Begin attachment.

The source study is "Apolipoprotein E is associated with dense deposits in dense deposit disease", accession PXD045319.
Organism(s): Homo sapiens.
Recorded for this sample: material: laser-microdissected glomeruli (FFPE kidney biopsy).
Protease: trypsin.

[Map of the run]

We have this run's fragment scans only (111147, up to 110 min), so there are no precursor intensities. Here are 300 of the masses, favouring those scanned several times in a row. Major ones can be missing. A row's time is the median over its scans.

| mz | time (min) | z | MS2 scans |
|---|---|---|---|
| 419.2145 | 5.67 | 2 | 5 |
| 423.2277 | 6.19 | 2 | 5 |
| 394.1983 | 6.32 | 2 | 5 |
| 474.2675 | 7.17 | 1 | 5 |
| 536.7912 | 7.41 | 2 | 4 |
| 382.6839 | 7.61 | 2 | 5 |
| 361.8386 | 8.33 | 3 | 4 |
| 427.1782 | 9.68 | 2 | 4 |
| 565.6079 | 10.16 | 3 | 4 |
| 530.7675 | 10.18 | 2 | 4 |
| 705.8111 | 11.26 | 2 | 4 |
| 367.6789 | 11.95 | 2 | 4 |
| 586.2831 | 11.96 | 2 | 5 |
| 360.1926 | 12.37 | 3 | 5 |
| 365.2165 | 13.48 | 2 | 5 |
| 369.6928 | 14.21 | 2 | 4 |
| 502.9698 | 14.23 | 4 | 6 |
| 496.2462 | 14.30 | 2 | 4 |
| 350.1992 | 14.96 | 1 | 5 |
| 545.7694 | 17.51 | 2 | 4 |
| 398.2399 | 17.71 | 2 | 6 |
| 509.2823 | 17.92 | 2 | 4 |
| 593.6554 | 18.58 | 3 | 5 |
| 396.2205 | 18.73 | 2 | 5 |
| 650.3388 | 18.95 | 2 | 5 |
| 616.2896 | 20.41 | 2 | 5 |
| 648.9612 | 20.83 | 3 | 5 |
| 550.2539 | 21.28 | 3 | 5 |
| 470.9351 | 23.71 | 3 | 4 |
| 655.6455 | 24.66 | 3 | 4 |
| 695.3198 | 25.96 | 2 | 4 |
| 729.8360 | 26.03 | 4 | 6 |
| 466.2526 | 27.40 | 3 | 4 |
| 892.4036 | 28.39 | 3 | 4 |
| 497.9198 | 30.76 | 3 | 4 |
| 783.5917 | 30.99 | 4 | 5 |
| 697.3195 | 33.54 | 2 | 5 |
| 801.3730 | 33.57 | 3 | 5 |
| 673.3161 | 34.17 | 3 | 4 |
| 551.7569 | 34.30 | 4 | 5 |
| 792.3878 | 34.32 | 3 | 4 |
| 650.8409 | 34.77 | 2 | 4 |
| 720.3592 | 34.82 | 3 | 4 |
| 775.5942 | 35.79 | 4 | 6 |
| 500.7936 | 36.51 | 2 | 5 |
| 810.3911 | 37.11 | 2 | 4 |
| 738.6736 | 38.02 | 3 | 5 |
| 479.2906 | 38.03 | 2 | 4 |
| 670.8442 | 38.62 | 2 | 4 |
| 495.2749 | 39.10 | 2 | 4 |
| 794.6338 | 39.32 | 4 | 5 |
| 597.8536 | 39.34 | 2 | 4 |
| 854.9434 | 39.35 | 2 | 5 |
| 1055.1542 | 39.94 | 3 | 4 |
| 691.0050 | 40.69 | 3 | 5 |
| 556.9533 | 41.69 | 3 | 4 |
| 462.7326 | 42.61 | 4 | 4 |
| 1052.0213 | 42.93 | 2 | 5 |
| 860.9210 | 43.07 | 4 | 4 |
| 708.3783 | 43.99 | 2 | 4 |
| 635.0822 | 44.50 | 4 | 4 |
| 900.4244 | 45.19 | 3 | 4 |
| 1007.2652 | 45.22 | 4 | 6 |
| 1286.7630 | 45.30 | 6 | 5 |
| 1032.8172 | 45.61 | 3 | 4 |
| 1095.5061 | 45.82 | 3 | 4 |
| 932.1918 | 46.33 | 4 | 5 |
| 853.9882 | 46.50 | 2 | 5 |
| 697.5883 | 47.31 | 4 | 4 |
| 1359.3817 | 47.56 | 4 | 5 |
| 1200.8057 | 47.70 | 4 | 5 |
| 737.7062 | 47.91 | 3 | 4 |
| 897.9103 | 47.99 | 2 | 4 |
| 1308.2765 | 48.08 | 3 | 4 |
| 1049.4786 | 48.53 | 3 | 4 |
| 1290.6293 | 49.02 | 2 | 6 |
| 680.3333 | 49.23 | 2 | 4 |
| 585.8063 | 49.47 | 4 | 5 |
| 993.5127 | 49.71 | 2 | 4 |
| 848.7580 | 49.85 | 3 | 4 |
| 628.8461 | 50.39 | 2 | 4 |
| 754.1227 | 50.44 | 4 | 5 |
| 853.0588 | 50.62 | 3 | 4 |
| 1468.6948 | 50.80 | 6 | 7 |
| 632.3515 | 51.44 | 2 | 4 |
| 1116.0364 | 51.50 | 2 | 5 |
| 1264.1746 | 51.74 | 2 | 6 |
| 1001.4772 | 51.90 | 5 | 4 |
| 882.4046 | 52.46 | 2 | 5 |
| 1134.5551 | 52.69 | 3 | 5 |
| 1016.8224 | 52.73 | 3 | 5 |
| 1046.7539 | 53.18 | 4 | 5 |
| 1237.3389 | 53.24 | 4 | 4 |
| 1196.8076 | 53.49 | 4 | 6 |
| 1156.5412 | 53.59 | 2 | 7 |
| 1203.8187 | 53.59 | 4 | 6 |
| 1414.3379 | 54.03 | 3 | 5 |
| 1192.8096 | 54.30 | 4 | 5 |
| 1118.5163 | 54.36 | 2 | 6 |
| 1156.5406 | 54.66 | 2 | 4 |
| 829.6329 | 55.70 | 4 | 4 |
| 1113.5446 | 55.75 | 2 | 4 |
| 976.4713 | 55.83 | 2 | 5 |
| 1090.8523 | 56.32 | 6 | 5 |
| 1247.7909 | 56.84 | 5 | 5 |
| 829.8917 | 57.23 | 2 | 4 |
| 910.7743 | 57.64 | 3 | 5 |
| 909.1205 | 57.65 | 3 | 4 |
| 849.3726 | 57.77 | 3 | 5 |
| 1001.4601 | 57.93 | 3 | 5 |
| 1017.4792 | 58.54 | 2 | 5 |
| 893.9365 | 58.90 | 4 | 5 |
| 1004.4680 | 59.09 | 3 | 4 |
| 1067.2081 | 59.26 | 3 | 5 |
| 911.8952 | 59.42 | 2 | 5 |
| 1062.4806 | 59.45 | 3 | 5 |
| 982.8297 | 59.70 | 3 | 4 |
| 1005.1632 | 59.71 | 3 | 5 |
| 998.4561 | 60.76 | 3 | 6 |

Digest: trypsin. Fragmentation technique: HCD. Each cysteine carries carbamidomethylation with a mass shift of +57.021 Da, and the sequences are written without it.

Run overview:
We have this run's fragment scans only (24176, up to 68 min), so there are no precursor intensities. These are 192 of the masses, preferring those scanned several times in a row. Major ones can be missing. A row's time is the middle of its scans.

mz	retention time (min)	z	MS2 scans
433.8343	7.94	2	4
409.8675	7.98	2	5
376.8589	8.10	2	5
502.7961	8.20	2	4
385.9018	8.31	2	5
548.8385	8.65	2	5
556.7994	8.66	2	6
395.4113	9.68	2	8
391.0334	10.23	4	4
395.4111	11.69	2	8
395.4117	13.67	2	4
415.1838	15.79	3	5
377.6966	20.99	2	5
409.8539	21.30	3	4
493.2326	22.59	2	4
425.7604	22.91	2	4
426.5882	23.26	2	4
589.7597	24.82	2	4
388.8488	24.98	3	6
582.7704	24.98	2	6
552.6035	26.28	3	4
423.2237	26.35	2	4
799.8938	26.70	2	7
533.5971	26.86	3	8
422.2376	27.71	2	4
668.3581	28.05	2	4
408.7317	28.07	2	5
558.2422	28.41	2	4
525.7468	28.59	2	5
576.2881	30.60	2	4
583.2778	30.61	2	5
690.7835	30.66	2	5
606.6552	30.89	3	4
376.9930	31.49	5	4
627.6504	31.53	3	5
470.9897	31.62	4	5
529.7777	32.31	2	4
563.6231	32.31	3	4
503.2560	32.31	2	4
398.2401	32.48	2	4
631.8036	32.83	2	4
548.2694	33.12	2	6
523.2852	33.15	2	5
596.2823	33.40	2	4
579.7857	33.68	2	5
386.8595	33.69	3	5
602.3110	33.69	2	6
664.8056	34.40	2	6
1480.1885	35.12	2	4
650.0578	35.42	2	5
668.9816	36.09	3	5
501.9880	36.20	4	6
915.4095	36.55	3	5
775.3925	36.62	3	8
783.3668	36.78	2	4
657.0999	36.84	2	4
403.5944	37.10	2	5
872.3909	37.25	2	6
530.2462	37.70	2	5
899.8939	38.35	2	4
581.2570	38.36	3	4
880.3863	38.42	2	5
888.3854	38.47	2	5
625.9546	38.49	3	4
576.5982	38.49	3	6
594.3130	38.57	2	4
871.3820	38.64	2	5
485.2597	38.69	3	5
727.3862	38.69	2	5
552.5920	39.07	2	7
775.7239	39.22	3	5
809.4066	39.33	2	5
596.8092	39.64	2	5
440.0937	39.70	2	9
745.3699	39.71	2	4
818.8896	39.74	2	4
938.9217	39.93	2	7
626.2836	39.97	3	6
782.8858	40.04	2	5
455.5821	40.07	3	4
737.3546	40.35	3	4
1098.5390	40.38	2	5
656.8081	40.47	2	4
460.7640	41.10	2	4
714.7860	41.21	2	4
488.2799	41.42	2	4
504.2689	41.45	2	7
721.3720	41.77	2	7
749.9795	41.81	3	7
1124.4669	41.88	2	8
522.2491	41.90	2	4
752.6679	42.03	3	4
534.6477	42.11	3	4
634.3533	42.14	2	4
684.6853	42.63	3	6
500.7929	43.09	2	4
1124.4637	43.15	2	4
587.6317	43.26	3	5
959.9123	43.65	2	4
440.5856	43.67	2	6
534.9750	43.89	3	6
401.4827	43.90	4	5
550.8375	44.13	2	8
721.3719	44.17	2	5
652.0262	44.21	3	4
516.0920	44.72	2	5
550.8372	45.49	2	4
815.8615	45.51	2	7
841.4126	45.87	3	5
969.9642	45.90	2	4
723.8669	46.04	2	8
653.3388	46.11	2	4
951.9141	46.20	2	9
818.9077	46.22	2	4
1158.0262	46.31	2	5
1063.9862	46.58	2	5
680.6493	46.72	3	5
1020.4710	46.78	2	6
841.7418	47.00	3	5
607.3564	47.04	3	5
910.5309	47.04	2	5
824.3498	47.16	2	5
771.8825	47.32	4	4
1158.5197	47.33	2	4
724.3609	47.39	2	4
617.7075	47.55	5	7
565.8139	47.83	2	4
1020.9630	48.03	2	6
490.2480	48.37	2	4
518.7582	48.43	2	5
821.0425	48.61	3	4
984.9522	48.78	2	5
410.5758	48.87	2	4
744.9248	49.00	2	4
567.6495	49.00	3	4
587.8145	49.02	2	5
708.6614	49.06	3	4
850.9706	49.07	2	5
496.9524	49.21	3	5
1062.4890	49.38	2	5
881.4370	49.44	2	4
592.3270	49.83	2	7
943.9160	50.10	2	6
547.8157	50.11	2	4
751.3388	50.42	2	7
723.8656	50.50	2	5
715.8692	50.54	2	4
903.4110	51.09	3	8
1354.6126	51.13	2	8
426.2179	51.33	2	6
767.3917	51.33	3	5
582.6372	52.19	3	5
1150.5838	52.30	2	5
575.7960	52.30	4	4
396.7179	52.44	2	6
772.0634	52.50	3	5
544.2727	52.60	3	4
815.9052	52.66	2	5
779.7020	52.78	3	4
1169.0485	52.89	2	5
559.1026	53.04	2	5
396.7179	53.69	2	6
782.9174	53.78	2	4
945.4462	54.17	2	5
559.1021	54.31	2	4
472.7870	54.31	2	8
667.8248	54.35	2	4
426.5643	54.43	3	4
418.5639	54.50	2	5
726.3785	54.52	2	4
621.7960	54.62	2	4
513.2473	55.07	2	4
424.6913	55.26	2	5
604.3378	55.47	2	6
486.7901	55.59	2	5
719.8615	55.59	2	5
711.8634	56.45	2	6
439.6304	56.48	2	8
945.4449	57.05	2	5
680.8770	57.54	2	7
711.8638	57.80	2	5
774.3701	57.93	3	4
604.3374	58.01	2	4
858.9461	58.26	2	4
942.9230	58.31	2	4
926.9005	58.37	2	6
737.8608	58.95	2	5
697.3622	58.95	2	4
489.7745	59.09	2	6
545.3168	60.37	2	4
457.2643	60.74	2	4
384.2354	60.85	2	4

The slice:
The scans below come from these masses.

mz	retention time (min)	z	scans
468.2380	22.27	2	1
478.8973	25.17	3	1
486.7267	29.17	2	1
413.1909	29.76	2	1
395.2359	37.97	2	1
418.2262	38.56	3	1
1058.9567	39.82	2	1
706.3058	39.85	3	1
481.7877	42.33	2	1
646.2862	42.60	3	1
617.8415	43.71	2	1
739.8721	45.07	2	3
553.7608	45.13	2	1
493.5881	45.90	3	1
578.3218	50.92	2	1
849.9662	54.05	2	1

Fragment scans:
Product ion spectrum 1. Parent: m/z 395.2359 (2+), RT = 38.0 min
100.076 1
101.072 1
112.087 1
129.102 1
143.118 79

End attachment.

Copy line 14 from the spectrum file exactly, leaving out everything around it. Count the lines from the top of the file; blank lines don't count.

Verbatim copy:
| 382.6839 | 7.61 | 2 | 5 |